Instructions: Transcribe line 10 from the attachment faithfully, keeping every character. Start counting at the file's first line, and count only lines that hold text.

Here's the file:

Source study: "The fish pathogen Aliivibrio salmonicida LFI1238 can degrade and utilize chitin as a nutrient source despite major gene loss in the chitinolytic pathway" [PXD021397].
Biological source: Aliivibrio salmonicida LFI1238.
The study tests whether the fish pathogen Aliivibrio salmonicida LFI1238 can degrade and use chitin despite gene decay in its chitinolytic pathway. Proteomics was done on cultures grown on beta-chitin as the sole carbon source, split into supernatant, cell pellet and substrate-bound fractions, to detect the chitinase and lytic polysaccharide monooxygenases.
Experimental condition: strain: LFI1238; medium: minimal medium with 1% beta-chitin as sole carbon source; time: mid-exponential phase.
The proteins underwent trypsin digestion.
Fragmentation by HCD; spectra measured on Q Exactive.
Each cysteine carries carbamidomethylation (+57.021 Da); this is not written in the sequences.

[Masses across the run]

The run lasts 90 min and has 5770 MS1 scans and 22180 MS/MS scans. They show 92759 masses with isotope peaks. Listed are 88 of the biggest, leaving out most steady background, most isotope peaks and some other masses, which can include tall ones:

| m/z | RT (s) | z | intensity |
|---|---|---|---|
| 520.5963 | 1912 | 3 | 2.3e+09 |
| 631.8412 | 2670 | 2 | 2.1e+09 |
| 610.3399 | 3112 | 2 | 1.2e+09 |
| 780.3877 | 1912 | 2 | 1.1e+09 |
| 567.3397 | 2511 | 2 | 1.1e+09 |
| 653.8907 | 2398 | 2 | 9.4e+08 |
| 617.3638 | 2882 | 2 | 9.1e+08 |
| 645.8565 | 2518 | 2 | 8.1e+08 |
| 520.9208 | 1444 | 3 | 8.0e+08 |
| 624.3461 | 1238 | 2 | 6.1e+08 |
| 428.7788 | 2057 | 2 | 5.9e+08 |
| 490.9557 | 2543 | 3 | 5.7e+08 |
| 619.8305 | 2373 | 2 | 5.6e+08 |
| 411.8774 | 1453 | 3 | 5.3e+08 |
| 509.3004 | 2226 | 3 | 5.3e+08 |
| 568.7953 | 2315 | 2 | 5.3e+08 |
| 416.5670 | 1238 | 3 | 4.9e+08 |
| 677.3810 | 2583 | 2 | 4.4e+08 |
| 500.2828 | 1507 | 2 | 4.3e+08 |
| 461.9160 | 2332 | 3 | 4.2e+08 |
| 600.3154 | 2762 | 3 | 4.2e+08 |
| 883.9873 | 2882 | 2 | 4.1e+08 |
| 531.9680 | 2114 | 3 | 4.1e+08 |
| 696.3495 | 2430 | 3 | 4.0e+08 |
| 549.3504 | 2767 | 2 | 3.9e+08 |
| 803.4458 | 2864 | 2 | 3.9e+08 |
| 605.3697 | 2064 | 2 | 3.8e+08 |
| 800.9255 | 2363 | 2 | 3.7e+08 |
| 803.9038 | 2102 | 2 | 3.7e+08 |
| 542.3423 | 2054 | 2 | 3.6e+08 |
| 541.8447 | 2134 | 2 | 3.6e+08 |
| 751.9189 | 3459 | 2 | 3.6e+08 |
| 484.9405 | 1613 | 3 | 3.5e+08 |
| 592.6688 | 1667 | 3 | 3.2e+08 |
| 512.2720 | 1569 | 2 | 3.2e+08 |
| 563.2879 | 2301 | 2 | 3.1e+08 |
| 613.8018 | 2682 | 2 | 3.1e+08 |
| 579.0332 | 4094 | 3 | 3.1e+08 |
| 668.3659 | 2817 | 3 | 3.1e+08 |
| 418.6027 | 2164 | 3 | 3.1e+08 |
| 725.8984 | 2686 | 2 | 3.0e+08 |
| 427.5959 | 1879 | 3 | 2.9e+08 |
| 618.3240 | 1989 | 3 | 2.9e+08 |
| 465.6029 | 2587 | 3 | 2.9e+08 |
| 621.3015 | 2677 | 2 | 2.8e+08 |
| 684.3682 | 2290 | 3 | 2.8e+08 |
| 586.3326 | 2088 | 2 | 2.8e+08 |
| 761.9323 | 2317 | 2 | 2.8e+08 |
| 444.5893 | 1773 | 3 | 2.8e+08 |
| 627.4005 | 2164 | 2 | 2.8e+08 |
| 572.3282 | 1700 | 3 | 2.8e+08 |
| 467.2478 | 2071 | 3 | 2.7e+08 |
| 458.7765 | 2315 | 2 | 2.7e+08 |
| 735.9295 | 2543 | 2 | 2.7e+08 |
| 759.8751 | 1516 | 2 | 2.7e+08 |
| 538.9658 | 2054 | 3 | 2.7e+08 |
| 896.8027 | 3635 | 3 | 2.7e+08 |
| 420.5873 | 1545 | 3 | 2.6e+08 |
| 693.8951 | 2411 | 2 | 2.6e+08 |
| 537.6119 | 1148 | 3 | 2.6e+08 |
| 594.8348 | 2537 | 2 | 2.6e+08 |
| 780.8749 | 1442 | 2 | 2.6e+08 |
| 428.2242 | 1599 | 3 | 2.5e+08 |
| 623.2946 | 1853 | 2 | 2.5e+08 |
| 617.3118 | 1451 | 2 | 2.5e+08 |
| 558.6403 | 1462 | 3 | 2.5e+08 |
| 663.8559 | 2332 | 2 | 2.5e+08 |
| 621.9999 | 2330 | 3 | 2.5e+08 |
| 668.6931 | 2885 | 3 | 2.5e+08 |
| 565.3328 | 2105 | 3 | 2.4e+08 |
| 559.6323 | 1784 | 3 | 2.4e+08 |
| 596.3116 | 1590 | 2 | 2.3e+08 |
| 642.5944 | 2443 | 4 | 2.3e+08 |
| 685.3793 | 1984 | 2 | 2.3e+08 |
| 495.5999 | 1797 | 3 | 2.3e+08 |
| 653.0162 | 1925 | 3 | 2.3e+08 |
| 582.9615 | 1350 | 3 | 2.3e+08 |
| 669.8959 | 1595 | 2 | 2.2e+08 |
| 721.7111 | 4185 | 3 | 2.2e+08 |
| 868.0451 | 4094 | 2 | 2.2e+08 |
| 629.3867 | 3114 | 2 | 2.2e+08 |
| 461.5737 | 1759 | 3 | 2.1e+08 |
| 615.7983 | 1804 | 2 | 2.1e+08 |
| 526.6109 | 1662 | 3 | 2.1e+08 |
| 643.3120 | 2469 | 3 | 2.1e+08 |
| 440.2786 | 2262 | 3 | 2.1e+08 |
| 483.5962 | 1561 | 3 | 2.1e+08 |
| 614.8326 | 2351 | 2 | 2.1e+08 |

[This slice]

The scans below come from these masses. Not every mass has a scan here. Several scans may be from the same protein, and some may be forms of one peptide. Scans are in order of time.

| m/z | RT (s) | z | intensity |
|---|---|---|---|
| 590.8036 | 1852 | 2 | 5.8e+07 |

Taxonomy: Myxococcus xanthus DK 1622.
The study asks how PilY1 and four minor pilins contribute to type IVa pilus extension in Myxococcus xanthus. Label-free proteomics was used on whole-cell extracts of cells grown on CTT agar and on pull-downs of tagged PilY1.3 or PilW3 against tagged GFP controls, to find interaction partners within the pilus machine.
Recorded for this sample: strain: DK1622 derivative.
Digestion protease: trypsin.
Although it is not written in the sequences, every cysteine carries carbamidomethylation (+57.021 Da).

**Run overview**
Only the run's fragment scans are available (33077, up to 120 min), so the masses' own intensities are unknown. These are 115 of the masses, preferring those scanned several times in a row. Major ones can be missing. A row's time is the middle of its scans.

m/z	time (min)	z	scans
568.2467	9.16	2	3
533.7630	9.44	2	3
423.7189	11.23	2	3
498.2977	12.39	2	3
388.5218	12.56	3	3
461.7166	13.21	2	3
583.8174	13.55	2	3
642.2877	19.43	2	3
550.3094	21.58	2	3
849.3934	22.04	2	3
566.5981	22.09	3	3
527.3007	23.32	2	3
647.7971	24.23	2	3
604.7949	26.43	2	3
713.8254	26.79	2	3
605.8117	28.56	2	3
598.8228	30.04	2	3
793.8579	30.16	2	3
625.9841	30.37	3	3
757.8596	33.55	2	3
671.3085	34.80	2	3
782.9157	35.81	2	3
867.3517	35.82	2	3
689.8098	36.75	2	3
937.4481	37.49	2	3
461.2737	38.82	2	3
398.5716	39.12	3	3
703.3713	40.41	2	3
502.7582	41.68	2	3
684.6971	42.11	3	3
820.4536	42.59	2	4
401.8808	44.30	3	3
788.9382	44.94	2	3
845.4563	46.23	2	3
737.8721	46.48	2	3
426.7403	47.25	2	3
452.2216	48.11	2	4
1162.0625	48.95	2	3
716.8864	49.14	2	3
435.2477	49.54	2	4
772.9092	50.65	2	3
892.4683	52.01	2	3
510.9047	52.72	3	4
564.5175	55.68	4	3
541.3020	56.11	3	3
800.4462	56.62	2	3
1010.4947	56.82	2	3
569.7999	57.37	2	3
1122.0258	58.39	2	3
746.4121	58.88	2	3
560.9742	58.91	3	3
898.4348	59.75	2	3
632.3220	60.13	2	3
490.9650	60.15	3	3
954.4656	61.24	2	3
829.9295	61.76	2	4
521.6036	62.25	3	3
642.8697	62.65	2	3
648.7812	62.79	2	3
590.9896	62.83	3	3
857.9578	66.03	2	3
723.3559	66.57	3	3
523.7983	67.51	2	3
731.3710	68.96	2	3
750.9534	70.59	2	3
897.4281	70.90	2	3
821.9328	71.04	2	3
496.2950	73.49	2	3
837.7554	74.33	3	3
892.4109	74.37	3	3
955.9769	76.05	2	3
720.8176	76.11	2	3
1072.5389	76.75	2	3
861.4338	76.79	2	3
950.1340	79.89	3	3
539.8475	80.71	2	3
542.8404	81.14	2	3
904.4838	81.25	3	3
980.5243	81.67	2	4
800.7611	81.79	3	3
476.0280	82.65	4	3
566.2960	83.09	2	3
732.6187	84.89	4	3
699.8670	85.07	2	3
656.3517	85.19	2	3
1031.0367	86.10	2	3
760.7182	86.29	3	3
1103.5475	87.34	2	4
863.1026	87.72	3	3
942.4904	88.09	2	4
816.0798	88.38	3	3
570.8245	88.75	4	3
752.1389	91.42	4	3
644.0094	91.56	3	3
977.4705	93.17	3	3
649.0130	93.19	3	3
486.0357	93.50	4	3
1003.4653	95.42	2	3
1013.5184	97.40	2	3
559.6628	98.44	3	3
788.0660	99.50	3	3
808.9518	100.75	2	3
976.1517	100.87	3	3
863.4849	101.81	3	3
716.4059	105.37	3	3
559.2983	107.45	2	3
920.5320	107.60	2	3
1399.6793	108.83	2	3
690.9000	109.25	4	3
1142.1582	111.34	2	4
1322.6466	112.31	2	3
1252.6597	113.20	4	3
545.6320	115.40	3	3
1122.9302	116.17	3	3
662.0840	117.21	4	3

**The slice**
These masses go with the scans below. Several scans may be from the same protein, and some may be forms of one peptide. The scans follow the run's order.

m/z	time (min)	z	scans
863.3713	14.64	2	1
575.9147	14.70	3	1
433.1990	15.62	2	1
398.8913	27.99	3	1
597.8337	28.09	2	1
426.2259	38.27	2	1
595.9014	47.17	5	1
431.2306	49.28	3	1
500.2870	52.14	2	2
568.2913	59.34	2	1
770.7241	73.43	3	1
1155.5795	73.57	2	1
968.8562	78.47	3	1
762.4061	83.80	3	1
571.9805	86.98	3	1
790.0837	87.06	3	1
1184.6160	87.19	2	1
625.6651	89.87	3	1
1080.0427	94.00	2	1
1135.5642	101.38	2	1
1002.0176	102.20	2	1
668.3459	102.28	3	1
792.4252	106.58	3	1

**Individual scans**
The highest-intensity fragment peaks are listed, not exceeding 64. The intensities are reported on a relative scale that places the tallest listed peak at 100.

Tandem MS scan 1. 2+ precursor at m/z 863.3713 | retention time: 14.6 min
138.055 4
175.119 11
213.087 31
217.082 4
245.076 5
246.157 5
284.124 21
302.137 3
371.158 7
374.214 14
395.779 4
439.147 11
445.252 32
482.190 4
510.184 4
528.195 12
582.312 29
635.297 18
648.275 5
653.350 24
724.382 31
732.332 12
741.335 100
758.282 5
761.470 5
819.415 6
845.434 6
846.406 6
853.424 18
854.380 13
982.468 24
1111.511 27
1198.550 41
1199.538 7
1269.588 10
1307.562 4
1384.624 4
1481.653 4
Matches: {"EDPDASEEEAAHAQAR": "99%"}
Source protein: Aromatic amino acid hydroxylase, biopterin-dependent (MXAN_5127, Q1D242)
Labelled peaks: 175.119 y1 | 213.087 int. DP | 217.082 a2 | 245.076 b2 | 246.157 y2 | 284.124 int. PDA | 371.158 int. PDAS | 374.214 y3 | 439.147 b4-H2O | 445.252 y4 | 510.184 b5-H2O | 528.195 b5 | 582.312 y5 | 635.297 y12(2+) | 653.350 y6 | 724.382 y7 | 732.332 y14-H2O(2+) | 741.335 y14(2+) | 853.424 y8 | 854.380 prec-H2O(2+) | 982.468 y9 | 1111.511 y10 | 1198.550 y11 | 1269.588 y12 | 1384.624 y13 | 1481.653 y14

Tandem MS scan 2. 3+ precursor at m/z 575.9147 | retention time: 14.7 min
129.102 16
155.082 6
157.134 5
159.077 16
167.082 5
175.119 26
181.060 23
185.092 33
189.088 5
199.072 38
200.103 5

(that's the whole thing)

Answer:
| m/z | RT (s) | z | intensity |